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Estuardo Ardon vs. City of Los Angeles

2 min readBy: Joseph Bishop-Henchman, Edward M. Teyssier

Download Tax Foundation Amicus Brief: Estuardo Ardon vs. City of Los Angeles

Summary of Argument

In passing Proposition 13 and Proposition 218, voters effectuated their intent to constrain and reduce local government revenue powers even though public services would be affected. These express constitutional limitations indicate that public policy since 1978 is to favor the taxA tax is a mandatory payment or charge collected by local, state, and national governments from individuals or businesses to cover the costs of general government services, goods, and activities. payers’ interest in limiting local government’s power to tax and its retention of illegally collected taxes.

The court below erroneously concluded that under article XIII section 32, Respondent City’s interest in revenue collection trumps taxpayers’ interest in a class claim remedy. This Court has never given article XIII, section 32 such a broad reading as to preclude taxpayer refund remedies for the benefit of protecting local government’s retention of illegally collected revenues. Rather, this Court has interpreted Government Code section 910 as authorizing class action lawsuits, thereby furthering the Constitution’s protections for taxpayers.

The class claim mechanism facilitates efficient claim resolution for administrative and judicial entities. Class action procedure under Government Code section 910 provides the government with ample information to settle claims, proper notice to calculate its potential liability, and limits or precludes further individual claims on the same issue. Respondent City’s contentions that class refunds in claims proceedings are “new” and possibility “devastating” are unfounded — as long as the City refrains from abusing its power to tax.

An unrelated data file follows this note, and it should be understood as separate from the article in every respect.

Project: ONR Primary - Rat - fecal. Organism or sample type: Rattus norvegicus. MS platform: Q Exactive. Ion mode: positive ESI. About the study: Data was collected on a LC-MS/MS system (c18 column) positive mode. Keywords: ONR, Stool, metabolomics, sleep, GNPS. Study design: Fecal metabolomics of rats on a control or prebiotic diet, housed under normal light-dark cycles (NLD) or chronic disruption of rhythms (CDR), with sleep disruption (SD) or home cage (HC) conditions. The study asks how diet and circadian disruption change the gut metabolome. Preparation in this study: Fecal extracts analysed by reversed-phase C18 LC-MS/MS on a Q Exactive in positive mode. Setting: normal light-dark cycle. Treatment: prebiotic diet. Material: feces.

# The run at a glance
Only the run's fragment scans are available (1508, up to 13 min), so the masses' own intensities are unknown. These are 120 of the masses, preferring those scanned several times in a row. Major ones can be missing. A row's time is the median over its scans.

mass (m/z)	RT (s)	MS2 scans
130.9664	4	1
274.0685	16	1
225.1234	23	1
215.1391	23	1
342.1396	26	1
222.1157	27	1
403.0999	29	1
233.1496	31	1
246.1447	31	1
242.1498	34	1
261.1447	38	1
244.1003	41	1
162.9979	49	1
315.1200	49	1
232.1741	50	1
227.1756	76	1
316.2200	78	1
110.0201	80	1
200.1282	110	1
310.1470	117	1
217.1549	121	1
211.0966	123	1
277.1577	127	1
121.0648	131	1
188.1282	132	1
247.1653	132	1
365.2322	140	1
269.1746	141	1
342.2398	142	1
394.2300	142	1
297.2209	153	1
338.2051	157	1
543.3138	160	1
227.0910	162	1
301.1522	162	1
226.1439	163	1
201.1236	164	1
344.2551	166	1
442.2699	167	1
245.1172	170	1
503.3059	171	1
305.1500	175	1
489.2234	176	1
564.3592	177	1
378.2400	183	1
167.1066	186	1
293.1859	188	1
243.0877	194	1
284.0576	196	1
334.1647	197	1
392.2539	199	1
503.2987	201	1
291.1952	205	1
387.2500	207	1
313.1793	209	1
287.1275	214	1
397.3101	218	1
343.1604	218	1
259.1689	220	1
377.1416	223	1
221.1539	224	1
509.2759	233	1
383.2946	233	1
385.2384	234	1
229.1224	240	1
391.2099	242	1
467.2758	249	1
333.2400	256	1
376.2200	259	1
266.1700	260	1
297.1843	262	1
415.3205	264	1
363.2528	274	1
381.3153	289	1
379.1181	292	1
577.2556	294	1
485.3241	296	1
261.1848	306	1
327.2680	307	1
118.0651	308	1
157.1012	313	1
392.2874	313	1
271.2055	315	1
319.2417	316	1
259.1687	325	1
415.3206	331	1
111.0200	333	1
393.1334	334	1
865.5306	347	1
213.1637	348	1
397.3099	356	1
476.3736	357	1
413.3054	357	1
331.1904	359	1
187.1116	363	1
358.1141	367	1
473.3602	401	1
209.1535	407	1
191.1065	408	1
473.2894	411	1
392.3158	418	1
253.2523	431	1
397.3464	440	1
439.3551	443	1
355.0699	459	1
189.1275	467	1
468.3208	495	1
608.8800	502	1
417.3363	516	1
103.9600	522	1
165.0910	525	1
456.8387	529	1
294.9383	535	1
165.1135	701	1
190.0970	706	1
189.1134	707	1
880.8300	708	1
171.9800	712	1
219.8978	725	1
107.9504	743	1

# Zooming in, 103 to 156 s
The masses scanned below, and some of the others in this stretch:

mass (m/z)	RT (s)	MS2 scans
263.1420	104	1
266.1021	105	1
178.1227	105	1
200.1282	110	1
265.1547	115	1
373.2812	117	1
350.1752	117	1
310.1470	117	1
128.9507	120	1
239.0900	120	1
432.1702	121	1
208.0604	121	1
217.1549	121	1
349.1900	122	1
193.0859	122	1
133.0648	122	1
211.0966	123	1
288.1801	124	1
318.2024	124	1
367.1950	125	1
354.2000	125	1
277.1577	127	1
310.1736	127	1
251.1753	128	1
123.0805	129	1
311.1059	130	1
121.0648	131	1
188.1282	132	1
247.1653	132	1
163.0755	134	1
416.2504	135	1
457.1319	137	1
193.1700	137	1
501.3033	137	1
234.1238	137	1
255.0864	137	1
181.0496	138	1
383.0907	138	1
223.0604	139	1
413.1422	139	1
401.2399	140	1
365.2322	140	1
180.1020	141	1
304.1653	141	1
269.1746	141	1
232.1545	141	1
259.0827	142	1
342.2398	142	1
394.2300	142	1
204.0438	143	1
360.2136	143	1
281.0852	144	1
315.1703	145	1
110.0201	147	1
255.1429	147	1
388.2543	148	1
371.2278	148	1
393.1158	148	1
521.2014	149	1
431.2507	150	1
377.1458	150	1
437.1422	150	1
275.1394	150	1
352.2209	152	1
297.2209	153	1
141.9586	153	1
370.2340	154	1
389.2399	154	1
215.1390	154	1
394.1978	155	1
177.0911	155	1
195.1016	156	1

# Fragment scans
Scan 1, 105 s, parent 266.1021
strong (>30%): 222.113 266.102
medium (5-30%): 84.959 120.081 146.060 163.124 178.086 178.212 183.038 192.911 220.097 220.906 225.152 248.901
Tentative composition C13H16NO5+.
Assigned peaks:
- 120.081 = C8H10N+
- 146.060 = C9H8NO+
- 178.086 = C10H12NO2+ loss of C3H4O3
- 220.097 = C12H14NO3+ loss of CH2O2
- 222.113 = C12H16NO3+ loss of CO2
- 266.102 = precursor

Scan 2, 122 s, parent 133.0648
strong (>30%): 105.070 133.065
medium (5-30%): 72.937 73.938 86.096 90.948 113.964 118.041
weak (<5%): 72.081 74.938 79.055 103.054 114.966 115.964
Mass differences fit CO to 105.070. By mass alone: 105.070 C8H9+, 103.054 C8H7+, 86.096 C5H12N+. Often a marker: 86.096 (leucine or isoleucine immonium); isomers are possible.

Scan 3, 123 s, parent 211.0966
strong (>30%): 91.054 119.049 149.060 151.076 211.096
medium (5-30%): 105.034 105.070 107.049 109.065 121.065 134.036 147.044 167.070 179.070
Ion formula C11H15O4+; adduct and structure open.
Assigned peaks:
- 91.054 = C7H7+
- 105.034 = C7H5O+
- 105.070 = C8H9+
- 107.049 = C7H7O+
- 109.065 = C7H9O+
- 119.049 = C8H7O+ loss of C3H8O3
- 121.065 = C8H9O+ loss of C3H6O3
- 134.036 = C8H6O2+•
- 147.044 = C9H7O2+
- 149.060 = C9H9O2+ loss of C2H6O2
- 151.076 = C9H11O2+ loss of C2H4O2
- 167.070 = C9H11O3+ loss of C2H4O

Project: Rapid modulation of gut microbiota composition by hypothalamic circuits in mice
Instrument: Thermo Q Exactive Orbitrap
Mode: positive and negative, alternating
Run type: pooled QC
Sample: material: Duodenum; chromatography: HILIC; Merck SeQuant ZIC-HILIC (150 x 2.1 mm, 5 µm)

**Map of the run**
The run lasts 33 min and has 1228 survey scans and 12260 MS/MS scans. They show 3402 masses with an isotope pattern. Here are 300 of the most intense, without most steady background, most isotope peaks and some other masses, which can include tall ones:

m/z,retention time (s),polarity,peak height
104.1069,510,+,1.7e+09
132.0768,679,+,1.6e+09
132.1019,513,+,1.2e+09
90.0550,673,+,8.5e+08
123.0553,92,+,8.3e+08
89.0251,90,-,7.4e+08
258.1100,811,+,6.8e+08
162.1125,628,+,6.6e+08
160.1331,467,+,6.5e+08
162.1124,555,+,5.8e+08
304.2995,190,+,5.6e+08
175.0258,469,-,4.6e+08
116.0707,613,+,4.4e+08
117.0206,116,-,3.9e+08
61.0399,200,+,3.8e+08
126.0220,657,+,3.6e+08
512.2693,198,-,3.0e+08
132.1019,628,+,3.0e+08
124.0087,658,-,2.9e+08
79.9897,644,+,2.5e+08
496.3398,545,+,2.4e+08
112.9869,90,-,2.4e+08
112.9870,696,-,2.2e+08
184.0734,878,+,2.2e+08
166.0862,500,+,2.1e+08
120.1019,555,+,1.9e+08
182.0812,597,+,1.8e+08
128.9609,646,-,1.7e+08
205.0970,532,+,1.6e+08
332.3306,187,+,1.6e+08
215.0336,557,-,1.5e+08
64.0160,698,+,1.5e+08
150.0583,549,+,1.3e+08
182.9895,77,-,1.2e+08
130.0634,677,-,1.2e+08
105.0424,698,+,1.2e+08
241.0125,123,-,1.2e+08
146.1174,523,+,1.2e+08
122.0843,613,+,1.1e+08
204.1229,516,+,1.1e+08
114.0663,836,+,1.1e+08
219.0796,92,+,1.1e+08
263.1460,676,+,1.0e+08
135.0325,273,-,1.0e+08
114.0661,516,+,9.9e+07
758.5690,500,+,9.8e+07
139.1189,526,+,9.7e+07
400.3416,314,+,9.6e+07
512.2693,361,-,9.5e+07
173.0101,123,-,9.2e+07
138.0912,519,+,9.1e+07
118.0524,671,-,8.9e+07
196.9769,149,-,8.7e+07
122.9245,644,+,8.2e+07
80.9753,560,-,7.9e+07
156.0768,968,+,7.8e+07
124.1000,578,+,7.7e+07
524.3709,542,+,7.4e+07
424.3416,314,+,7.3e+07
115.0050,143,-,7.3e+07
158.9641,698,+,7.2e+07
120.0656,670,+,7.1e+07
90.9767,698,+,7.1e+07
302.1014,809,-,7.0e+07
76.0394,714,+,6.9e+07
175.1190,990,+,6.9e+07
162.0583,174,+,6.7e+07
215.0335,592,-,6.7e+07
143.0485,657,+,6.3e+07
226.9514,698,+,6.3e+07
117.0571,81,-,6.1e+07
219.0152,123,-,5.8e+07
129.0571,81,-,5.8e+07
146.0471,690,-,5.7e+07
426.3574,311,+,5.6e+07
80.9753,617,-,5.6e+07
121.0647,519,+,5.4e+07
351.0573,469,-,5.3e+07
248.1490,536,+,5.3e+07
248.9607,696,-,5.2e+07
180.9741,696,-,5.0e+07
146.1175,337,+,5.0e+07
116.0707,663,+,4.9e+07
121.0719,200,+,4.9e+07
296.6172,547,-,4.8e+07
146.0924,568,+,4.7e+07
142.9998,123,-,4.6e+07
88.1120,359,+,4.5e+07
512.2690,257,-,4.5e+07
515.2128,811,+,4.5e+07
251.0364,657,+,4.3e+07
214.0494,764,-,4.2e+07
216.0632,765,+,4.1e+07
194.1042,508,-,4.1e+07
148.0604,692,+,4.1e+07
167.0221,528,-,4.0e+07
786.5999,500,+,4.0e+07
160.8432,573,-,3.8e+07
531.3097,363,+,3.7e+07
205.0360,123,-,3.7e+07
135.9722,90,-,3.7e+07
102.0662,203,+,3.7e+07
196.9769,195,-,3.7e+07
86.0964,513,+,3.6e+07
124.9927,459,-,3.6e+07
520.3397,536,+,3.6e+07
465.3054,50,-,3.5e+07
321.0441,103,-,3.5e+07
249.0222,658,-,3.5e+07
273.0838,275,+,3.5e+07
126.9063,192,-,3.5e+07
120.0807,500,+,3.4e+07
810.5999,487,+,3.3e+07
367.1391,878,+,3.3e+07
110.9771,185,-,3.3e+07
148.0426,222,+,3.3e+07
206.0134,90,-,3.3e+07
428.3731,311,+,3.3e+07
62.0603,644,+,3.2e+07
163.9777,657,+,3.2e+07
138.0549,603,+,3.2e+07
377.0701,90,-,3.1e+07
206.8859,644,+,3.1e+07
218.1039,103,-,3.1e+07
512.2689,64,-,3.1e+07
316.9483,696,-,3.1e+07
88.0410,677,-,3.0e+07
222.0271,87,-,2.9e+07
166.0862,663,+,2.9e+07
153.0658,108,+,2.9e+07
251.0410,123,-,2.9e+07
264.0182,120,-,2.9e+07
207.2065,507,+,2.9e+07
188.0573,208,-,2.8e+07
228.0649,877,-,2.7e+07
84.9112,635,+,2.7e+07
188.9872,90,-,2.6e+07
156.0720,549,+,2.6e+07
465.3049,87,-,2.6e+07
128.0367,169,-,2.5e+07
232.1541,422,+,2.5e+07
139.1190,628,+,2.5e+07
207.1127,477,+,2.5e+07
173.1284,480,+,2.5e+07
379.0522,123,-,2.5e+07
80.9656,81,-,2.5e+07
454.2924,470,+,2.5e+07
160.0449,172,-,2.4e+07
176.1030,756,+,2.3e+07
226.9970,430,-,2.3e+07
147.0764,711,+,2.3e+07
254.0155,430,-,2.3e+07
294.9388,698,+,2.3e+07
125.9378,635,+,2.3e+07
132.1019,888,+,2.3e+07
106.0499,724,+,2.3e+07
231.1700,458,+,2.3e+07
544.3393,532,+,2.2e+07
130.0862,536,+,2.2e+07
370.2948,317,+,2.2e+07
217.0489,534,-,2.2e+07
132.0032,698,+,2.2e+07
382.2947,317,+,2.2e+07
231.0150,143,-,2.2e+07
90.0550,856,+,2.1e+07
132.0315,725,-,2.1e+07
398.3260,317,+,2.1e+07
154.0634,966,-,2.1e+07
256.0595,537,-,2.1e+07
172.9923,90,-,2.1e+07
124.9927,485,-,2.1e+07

Additionally, due process requires that taxpayers be allowed to prosecute tax refundA tax refund is a reimbursement to taxpayers who have overpaid their taxes, often due to having employers withhold too much from paychecks. The U.S. Treasury estimates that nearly three-fourths of taxpayers are over-withheld, resulting in a tax refund for millions. Overpaying taxes can be viewed as an interest-free loan to the government. On the other hand, approximately one-fifth of taxpayers underwithhold; this can occur if a person works multiple jobs and does not appropriately adjust their W-4 to account for additional income, or if spousal income is not appropriately accounted for on W-4s. cases as a class, because it is often the only available meaningful remedy. In this case, through its enactment of Public Utility Code section 799, the Legislature has already denied taxpayers the opportunity to contest collection of the illegal tax through their telephone service providers, and the legal hurdles and transaction costs associated with individual refund claims will have the practical effect of permitting the government to retain illegally collected revenues.

Holding that class refund claims are permitted under Government Code section 910 is consistent with the Constitution, this Court’s previous rulings, and voters’ public policy goals of limiting local government revenue and enhancing taxpayer consent. Finally, such a result properly deters local government from continuing to collect illegal taxes and enhances fairness to taxpayers.